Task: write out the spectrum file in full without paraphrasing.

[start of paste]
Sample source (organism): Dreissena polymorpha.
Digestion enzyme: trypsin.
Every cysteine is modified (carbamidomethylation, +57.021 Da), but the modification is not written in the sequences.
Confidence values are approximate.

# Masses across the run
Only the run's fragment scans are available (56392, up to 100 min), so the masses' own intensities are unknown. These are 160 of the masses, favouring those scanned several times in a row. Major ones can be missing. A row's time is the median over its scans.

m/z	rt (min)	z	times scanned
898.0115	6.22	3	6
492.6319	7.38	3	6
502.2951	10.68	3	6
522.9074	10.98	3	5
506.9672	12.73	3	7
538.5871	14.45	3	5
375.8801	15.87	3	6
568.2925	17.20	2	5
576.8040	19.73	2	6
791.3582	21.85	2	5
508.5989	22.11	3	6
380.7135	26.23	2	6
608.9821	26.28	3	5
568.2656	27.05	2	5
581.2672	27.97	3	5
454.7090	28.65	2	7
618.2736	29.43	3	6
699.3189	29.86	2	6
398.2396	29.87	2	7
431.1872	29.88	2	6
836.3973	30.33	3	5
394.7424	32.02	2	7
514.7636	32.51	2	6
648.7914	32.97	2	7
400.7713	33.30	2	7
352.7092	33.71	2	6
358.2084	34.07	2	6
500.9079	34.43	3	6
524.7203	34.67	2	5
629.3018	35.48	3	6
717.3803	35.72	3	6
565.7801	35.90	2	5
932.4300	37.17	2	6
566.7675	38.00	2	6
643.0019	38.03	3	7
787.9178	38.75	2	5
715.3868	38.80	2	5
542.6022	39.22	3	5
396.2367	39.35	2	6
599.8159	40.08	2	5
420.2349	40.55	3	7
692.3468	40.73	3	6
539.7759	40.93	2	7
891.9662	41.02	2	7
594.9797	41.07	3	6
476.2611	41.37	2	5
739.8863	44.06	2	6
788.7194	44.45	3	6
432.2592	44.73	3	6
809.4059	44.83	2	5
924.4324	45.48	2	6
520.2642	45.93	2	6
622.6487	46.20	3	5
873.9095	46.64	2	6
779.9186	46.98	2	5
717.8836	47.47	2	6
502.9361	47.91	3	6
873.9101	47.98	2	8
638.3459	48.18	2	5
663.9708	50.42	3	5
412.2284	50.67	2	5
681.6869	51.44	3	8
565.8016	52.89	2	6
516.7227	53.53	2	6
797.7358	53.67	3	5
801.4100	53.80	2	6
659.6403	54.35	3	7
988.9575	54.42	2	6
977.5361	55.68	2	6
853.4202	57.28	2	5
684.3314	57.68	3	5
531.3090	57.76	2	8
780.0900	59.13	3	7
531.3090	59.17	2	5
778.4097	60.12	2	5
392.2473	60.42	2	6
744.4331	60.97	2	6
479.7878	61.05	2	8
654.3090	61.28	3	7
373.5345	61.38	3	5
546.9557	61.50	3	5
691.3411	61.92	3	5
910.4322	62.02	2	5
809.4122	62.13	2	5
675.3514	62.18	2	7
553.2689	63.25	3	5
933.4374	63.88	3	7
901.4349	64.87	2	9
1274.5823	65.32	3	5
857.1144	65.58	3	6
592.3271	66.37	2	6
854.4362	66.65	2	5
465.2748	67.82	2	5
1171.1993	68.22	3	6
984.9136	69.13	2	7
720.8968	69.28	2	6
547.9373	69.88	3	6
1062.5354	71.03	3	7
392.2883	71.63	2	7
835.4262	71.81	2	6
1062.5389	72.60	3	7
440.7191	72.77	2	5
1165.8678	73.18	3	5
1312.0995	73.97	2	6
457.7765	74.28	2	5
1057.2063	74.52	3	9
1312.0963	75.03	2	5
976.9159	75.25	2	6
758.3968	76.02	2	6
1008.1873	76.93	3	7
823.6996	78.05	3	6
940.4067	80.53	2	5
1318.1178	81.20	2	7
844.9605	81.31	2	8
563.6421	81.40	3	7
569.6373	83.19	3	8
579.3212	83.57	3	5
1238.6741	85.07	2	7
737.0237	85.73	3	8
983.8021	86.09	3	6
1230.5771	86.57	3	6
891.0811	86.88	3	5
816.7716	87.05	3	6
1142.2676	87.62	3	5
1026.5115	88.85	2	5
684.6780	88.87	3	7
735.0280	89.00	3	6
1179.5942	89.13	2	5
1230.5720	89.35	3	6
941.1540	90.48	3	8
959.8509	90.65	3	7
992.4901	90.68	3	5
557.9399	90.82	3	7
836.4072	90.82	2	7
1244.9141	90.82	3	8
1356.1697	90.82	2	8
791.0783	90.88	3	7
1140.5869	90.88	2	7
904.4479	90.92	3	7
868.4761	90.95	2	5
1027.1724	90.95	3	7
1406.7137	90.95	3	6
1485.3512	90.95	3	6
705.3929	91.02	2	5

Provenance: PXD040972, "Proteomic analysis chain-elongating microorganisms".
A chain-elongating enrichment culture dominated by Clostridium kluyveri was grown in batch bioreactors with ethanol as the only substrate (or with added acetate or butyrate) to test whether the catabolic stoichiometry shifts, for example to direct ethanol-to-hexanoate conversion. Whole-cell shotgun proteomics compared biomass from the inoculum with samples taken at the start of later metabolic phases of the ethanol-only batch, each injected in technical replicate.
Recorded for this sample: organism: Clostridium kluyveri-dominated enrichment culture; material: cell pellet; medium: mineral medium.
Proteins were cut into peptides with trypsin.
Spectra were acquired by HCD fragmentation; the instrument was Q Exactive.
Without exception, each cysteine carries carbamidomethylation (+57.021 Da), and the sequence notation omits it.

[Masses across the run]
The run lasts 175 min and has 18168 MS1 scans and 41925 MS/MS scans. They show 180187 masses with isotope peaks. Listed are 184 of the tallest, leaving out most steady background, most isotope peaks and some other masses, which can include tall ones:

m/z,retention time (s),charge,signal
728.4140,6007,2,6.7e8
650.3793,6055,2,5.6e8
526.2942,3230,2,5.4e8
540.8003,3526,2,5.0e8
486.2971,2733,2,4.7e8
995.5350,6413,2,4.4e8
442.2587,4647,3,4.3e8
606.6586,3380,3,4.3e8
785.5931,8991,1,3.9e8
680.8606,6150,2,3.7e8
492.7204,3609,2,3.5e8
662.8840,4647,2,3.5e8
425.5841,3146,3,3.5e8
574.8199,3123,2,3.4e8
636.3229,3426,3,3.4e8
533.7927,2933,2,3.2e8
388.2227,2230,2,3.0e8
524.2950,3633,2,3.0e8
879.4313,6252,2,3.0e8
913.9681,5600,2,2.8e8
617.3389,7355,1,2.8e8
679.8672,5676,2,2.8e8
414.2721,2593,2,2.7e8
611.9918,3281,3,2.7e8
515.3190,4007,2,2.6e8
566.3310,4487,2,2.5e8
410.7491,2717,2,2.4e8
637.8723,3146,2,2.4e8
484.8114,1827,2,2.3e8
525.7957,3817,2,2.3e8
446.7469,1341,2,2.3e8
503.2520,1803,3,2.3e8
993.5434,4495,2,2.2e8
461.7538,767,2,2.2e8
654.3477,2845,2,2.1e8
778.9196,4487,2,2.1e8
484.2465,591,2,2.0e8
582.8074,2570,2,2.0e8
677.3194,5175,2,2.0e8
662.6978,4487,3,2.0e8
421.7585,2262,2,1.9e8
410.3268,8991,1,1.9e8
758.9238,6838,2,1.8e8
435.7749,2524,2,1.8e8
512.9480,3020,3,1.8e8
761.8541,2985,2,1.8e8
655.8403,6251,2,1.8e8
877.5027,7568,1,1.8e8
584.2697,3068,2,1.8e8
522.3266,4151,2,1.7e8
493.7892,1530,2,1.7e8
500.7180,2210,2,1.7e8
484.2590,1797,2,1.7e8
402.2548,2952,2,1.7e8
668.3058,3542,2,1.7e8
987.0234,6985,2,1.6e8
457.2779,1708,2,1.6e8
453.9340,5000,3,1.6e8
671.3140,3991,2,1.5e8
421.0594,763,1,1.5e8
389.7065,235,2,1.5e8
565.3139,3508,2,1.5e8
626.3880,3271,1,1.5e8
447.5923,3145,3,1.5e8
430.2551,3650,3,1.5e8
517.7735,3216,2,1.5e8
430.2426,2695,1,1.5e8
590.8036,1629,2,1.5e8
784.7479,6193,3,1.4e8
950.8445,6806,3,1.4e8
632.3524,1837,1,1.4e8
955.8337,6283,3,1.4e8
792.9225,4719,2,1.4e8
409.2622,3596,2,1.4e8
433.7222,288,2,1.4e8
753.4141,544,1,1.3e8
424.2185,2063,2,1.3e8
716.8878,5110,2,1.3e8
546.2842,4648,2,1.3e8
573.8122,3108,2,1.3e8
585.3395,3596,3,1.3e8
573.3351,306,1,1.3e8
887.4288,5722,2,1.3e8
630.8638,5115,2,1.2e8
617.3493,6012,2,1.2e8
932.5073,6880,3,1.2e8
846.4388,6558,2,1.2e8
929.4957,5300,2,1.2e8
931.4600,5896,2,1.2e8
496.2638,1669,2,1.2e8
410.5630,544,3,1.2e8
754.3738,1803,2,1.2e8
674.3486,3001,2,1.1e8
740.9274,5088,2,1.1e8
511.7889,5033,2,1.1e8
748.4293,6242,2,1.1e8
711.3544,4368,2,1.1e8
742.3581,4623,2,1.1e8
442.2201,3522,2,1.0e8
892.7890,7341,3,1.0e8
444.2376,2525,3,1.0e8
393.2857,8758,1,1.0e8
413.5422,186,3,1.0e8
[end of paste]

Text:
Sample source (organism): Dreissena polymorpha.
Digestion enzyme: trypsin.
Every cysteine is modified (carbamidomethylation, +57.021 Da), but the modification is not written in the sequences.
Confidence values are approximate.

# Masses across the run
Only the run's fragment scans are available (56392, up to 100 min), so the masses' own intensities are unknown. These are 160 of the masses, favouring those scanned several times in a row. Major ones can be missing. A row's time is the median over its scans.

m/z	rt (min)	z	times scanned
898.0115	6.22	3	6
492.6319	7.38	3	6
502.2951	10.68	3	6
522.9074	10.98	3	5
506.9672	12.73	3	7
538.5871	14.45	3	5
375.8801	15.87	3	6
568.2925	17.20	2	5
576.8040	19.73	2	6
791.3582	21.85	2	5
508.5989	22.11	3	6
380.7135	26.23	2	6
608.9821	26.28	3	5
568.2656	27.05	2	5
581.2672	27.97	3	5
454.7090	28.65	2	7
618.2736	29.43	3	6
699.3189	29.86	2	6
398.2396	29.87	2	7
431.1872	29.88	2	6
836.3973	30.33	3	5
394.7424	32.02	2	7
514.7636	32.51	2	6
648.7914	32.97	2	7
400.7713	33.30	2	7
352.7092	33.71	2	6
358.2084	34.07	2	6
500.9079	34.43	3	6
524.7203	34.67	2	5
629.3018	35.48	3	6
717.3803	35.72	3	6
565.7801	35.90	2	5
932.4300	37.17	2	6
566.7675	38.00	2	6
643.0019	38.03	3	7
787.9178	38.75	2	5
715.3868	38.80	2	5
542.6022	39.22	3	5
396.2367	39.35	2	6
599.8159	40.08	2	5
420.2349	40.55	3	7
692.3468	40.73	3	6
539.7759	40.93	2	7
891.9662	41.02	2	7
594.9797	41.07	3	6
476.2611	41.37	2	5
739.8863	44.06	2	6
788.7194	44.45	3	6
432.2592	44.73	3	6
809.4059	44.83	2	5
924.4324	45.48	2	6
520.2642	45.93	2	6
622.6487	46.20	3	5
873.9095	46.64	2	6
779.9186	46.98	2	5
717.8836	47.47	2	6
502.9361	47.91	3	6
873.9101	47.98	2	8
638.3459	48.18	2	5
663.9708	50.42	3	5
412.2284	50.67	2	5
681.6869	51.44	3	8
565.8016	52.89	2	6
516.7227	53.53	2	6
797.7358	53.67	3	5
801.4100	53.80	2	6
659.6403	54.35	3	7
988.9575	54.42	2	6
977.5361	55.68	2	6
853.4202	57.28	2	5
684.3314	57.68	3	5
531.3090	57.76	2	8
780.0900	59.13	3	7
531.3090	59.17	2	5
778.4097	60.12	2	5
392.2473	60.42	2	6
744.4331	60.97	2	6
479.7878	61.05	2	8
654.3090	61.28	3	7
373.5345	61.38	3	5
546.9557	61.50	3	5
691.3411	61.92	3	5
910.4322	62.02	2	5
809.4122	62.13	2	5
675.3514	62.18	2	7
553.2689	63.25	3	5
933.4374	63.88	3	7
901.4349	64.87	2	9
1274.5823	65.32	3	5
857.1144	65.58	3	6
592.3271	66.37	2	6
854.4362	66.65	2	5
465.2748	67.82	2	5
1171.1993	68.22	3	6
984.9136	69.13	2	7
720.8968	69.28	2	6
547.9373	69.88	3	6
1062.5354	71.03	3	7
392.2883	71.63	2	7
835.4262	71.81	2	6
1062.5389	72.60	3	7
440.7191	72.77	2	5
1165.8678	73.18	3	5
1312.0995	73.97	2	6
457.7765	74.28	2	5
1057.2063	74.52	3	9
1312.0963	75.03	2	5
976.9159	75.25	2	6
758.3968	76.02	2	6
1008.1873	76.93	3	7
823.6996	78.05	3	6
940.4067	80.53	2	5
1318.1178	81.20	2	7
844.9605	81.31	2	8
563.6421	81.40	3	7
569.6373	83.19	3	8
579.3212	83.57	3	5
1238.6741	85.07	2	7
737.0237	85.73	3	8
983.8021	86.09	3	6
1230.5771	86.57	3	6
891.0811	86.88	3	5
816.7716	87.05	3	6
1142.2676	87.62	3	5
1026.5115	88.85	2	5
684.6780	88.87	3	7
735.0280	89.00	3	6
1179.5942	89.13	2	5
1230.5720	89.35	3	6
941.1540	90.48	3	8
959.8509	90.65	3	7
992.4901	90.68	3	5
557.9399	90.82	3	7
836.4072	90.82	2	7
1244.9141	90.82	3	8
1356.1697	90.82	2	8
791.0783	90.88	3	7
1140.5869	90.88	2	7
904.4479	90.92	3	7
868.4761	90.95	2	5
1027.1724	90.95	3	7
1406.7137	90.95	3	6
1485.3512	90.95	3	6
705.3929	91.02	2	5

Provenance: PXD040972, "Proteomic analysis chain-elongating microorganisms".
A chain-elongating enrichment culture dominated by Clostridium kluyveri was grown in batch bioreactors with ethanol as the only substrate (or with added acetate or butyrate) to test whether the catabolic stoichiometry shifts, for example to direct ethanol-to-hexanoate conversion. Whole-cell shotgun proteomics compared biomass from the inoculum with samples taken at the start of later metabolic phases of the ethanol-only batch, each injected in technical replicate.
Recorded for this sample: organism: Clostridium kluyveri-dominated enrichment culture; material: cell pellet; medium: mineral medium.
Proteins were cut into peptides with trypsin.
Spectra were acquired by HCD fragmentation; the instrument was Q Exactive.
Without exception, each cysteine carries carbamidomethylation (+57.021 Da), and the sequence notation omits it.

[Masses across the run]
The run lasts 175 min and has 18168 MS1 scans and 41925 MS/MS scans. They show 180187 masses with isotope peaks. Listed are 184 of the tallest, leaving out most steady background, most isotope peaks and some other masses, which can include tall ones:

m/z,retention time (s),charge,signal
728.4140,6007,2,6.7e8
650.3793,6055,2,5.6e8
526.2942,3230,2,5.4e8
540.8003,3526,2,5.0e8
486.2971,2733,2,4.7e8
995.5350,6413,2,4.4e8
442.2587,4647,3,4.3e8
606.6586,3380,3,4.3e8
785.5931,8991,1,3.9e8
680.8606,6150,2,3.7e8
492.7204,3609,2,3.5e8
662.8840,4647,2,3.5e8
425.5841,3146,3,3.5e8
574.8199,3123,2,3.4e8
636.3229,3426,3,3.4e8
533.7927,2933,2,3.2e8
388.2227,2230,2,3.0e8
524.2950,3633,2,3.0e8
879.4313,6252,2,3.0e8
913.9681,5600,2,2.8e8
617.3389,7355,1,2.8e8
679.8672,5676,2,2.8e8
414.2721,2593,2,2.7e8
611.9918,3281,3,2.7e8
515.3190,4007,2,2.6e8
566.3310,4487,2,2.5e8
410.7491,2717,2,2.4e8
637.8723,3146,2,2.4e8
484.8114,1827,2,2.3e8
525.7957,3817,2,2.3e8
446.7469,1341,2,2.3e8
503.2520,1803,3,2.3e8
993.5434,4495,2,2.2e8
461.7538,767,2,2.2e8
654.3477,2845,2,2.1e8
778.9196,4487,2,2.1e8
484.2465,591,2,2.0e8
582.8074,2570,2,2.0e8
677.3194,5175,2,2.0e8
662.6978,4487,3,2.0e8
421.7585,2262,2,1.9e8
410.3268,8991,1,1.9e8
758.9238,6838,2,1.8e8
435.7749,2524,2,1.8e8
512.9480,3020,3,1.8e8
761.8541,2985,2,1.8e8
655.8403,6251,2,1.8e8
877.5027,7568,1,1.8e8
584.2697,3068,2,1.8e8
522.3266,4151,2,1.7e8
493.7892,1530,2,1.7e8
500.7180,2210,2,1.7e8
484.2590,1797,2,1.7e8
402.2548,2952,2,1.7e8
668.3058,3542,2,1.7e8
987.0234,6985,2,1.6e8
457.2779,1708,2,1.6e8
453.9340,5000,3,1.6e8
671.3140,3991,2,1.5e8
421.0594,763,1,1.5e8
389.7065,235,2,1.5e8
565.3139,3508,2,1.5e8
626.3880,3271,1,1.5e8
447.5923,3145,3,1.5e8
430.2551,3650,3,1.5e8
517.7735,3216,2,1.5e8
430.2426,2695,1,1.5e8
590.8036,1629,2,1.5e8
784.7479,6193,3,1.4e8
950.8445,6806,3,1.4e8
632.3524,1837,1,1.4e8
955.8337,6283,3,1.4e8
792.9225,4719,2,1.4e8
409.2622,3596,2,1.4e8
433.7222,288,2,1.4e8
753.4141,544,1,1.3e8
424.2185,2063,2,1.3e8
716.8878,5110,2,1.3e8
546.2842,4648,2,1.3e8
573.8122,3108,2,1.3e8
585.3395,3596,3,1.3e8
573.3351,306,1,1.3e8
887.4288,5722,2,1.3e8
630.8638,5115,2,1.2e8
617.3493,6012,2,1.2e8
932.5073,6880,3,1.2e8
846.4388,6558,2,1.2e8
929.4957,5300,2,1.2e8
931.4600,5896,2,1.2e8
496.2638,1669,2,1.2e8
410.5630,544,3,1.2e8
754.3738,1803,2,1.2e8
674.3486,3001,2,1.1e8
740.9274,5088,2,1.1e8
511.7889,5033,2,1.1e8
748.4293,6242,2,1.1e8
711.3544,4368,2,1.1e8
742.3581,4623,2,1.1e8
442.2201,3522,2,1.0e8
892.7890,7341,3,1.0e8
444.2376,2525,3,1.0e8
393.2857,8758,1,1.0e8
413.5422,186,3,1.0e8